The Blue Lagoon geothermal spa is one of the most visited attractions in Iceland.
It is located in a lava field in Grindavik on the Reykjanes Peninsula, southwestern Iceland. The warm waters are rich in minerals like silica and sulfur.
Bathing in the Blue Lagoon is believed to help some people suffering from skin problems such as psoriasis. There is also a research and development facility operating at the Lagoon trying to help find cures for other skin ailments using the mineral-rich water.
Here are some interesting things to know about this magical place:
5. Warm Water Year-Round
The water temperature in the bathing and swimming area of the lagoon averages 37-39 °C (99-102 °F).
4. Lagoon is Man-Made
The lagoon is made and taken care of by men. The water is supplied from the nearby geothermal power plant Svartsengi and is renewed every two days. Superheated water is vented from the ground near a lava flow and used to run turbines that generate electricity.
3. Water Must be Disposed of in Lava Field
The rich mineral content is provided by the underground geological layers and pushed up to the surface by the hot water (at about 1.2 MPa (170 psi) pressure and 240 °C (464 °F) temperature) used by the plant. Because of its mineral concentration, water cannot be recycled and must be disposed of in the nearby landscape, a permeable lava field that varies in thickness from 50 cm (20 in) to 1 m (3.3 ft).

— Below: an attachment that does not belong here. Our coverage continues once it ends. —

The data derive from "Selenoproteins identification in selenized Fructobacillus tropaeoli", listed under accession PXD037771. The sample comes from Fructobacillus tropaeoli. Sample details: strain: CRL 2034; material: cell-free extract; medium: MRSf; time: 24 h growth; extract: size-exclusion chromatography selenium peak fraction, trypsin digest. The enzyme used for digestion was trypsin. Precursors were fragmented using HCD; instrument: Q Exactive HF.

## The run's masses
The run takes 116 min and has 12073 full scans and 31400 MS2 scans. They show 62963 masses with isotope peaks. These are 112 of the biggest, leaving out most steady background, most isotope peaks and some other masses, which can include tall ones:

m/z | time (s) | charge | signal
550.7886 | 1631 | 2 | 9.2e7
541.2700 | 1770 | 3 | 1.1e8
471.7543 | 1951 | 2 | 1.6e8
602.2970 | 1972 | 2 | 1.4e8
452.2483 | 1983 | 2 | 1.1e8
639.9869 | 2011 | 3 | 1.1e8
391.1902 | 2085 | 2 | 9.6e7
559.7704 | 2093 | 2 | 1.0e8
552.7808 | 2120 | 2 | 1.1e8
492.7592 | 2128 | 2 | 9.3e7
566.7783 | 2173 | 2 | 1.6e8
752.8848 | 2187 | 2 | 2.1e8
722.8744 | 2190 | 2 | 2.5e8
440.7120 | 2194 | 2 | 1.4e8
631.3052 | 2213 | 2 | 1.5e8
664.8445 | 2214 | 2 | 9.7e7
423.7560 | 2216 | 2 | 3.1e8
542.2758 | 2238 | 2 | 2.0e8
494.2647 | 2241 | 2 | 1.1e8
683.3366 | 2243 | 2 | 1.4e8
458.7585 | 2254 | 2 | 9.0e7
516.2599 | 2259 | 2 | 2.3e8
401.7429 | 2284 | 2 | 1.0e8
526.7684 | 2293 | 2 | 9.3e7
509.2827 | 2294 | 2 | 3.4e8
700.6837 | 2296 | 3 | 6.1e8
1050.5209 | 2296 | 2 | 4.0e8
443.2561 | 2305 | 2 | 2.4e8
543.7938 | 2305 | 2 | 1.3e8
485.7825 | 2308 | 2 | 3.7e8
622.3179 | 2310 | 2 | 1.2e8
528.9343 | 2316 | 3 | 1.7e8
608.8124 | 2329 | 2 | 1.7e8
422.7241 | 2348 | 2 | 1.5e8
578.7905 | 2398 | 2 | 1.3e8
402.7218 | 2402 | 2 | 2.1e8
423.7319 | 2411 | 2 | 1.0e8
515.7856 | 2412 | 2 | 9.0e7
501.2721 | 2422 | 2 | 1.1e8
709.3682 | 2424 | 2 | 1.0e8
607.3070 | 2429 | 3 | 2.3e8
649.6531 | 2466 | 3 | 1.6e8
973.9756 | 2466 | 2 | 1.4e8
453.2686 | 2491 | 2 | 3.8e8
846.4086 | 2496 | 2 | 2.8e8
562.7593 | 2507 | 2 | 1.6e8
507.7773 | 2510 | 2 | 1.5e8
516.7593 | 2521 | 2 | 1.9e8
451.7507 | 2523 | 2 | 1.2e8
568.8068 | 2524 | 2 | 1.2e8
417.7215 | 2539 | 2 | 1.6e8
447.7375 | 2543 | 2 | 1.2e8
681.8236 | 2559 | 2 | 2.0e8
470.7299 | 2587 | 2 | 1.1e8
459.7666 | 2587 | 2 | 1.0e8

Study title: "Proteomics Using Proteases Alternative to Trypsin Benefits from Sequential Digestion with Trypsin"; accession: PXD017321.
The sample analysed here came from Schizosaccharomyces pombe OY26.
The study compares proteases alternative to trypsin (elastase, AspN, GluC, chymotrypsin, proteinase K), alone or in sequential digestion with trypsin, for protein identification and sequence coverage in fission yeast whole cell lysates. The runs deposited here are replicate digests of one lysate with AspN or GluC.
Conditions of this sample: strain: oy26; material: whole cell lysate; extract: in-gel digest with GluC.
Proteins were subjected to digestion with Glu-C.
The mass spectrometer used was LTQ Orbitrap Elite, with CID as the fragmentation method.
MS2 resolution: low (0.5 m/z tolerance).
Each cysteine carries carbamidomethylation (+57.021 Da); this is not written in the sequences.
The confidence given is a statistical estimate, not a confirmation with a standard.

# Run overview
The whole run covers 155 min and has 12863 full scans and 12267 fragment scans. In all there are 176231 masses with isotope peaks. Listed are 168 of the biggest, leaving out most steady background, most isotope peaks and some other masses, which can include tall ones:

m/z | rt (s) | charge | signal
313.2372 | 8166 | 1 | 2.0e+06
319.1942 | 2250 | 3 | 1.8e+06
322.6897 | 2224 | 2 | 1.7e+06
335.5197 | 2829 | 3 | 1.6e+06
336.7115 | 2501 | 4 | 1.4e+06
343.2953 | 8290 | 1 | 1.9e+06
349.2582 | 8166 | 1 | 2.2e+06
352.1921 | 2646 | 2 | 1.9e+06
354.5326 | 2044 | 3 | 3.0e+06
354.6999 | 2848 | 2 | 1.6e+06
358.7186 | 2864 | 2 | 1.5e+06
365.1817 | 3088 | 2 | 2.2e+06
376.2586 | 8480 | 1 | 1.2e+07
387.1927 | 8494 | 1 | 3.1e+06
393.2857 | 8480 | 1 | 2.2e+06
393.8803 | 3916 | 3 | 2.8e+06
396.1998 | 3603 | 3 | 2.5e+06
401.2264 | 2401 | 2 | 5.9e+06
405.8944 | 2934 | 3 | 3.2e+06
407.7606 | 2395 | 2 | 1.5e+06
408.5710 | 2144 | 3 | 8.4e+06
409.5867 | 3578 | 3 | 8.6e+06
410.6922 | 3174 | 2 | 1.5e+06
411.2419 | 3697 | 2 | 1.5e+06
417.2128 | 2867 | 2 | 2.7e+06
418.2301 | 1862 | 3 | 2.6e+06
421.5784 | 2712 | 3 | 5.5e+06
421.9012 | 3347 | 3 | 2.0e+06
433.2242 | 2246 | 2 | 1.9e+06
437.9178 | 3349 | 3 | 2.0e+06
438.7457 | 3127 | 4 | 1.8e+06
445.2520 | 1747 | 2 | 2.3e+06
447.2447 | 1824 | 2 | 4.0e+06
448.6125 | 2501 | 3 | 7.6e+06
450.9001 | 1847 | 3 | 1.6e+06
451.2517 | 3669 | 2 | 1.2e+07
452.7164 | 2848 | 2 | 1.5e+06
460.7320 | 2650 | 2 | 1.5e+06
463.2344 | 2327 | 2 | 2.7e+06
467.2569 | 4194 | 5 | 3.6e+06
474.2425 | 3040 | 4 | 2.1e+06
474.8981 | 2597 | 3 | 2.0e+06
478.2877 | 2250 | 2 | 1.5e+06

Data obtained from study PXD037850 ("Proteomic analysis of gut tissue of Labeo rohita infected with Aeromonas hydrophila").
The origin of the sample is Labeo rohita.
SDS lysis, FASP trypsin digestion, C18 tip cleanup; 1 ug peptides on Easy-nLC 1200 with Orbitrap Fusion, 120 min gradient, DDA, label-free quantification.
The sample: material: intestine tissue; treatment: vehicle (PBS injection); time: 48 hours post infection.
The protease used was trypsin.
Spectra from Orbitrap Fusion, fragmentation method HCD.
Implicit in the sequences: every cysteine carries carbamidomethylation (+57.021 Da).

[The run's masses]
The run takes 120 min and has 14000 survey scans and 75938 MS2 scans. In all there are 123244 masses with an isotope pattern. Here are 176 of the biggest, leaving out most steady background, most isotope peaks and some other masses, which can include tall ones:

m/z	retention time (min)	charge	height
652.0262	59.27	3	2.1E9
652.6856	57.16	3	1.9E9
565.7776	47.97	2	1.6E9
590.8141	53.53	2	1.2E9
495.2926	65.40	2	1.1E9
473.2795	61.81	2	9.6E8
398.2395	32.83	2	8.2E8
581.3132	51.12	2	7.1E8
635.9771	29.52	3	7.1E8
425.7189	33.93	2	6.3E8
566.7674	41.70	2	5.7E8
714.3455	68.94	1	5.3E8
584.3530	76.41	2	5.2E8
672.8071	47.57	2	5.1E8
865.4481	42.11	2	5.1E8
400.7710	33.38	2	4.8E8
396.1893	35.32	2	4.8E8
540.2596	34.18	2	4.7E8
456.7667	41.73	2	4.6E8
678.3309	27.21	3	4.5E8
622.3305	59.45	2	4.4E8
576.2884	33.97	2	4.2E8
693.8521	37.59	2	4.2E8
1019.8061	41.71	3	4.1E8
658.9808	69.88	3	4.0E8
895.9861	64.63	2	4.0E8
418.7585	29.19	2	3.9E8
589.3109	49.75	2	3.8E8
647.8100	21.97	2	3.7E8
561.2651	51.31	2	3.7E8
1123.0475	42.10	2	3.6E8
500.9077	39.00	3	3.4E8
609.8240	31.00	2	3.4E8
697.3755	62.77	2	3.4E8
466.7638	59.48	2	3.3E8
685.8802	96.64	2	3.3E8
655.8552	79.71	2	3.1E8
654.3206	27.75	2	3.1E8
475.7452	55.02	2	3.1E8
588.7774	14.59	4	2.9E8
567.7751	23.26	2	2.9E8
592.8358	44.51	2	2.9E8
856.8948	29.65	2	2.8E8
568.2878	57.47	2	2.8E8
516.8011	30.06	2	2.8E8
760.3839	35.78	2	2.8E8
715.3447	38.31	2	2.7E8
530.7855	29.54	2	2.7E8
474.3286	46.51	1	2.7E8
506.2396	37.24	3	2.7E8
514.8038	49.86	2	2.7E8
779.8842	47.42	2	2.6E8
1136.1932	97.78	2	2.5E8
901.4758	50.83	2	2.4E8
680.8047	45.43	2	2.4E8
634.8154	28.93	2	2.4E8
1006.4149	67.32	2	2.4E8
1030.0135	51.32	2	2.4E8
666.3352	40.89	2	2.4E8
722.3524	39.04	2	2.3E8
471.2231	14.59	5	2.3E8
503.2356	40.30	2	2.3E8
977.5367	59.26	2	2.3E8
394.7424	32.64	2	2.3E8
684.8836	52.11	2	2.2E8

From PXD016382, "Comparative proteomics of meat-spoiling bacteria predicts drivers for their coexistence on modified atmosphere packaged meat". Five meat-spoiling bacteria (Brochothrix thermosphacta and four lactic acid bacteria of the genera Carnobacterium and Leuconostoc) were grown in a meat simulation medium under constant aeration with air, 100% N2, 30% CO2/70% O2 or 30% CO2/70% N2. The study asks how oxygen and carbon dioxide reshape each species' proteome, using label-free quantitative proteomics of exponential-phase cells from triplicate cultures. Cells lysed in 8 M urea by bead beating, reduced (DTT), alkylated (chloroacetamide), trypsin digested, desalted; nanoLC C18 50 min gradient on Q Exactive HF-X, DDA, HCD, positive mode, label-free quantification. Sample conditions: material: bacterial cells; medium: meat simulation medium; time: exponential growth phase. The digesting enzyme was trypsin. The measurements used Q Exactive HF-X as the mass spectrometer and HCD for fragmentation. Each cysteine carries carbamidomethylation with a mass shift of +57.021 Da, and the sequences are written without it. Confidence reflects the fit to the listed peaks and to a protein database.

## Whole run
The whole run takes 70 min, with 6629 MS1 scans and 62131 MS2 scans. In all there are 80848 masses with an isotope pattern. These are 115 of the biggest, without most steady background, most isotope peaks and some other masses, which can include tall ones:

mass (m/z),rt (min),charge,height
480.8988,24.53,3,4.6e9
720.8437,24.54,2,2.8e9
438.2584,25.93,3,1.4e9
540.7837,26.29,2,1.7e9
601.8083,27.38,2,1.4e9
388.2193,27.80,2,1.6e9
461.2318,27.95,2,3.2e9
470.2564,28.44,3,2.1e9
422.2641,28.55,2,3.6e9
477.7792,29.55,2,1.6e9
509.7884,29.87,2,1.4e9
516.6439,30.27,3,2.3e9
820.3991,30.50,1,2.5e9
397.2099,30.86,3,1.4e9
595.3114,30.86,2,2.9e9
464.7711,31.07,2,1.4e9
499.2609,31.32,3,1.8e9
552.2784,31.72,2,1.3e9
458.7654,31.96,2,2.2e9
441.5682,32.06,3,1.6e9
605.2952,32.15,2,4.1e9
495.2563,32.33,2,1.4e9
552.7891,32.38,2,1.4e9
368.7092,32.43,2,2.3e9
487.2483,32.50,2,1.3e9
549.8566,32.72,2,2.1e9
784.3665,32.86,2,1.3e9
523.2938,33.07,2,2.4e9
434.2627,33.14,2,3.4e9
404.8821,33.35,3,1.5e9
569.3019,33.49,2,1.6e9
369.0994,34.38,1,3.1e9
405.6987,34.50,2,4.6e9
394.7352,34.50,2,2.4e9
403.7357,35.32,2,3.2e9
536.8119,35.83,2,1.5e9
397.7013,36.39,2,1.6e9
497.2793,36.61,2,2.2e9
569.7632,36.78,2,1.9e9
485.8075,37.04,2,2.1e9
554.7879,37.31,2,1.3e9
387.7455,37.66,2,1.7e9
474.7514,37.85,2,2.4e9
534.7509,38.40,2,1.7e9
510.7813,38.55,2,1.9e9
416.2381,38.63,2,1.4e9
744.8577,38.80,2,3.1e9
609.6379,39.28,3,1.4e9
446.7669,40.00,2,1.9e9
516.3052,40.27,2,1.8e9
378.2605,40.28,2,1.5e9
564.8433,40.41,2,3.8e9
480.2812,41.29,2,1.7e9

2. Minerals Cause Milky Blue Shade
The silicate minerals are the main cause of that water’s milky blue shade. After the minerals have formed a deposit, the water reinfiltrates the ground, but the deposit renders it impermeable over time, hence the necessity for the plant to continuously dig new ponds in the nearby lava field.
1. Featured in Many Movies and Television Shows
The Blue Lagoon was used as the pit stop for the first leg of The Amazing Race 6. It was also used for the spa scenes in the Hostel: Part II. You may also recognize it in the Incubus documentary Look Alive, when the band visited Iceland, as well as in the fifth cycle of Britain’s Next Top Model which used as photoshoot location.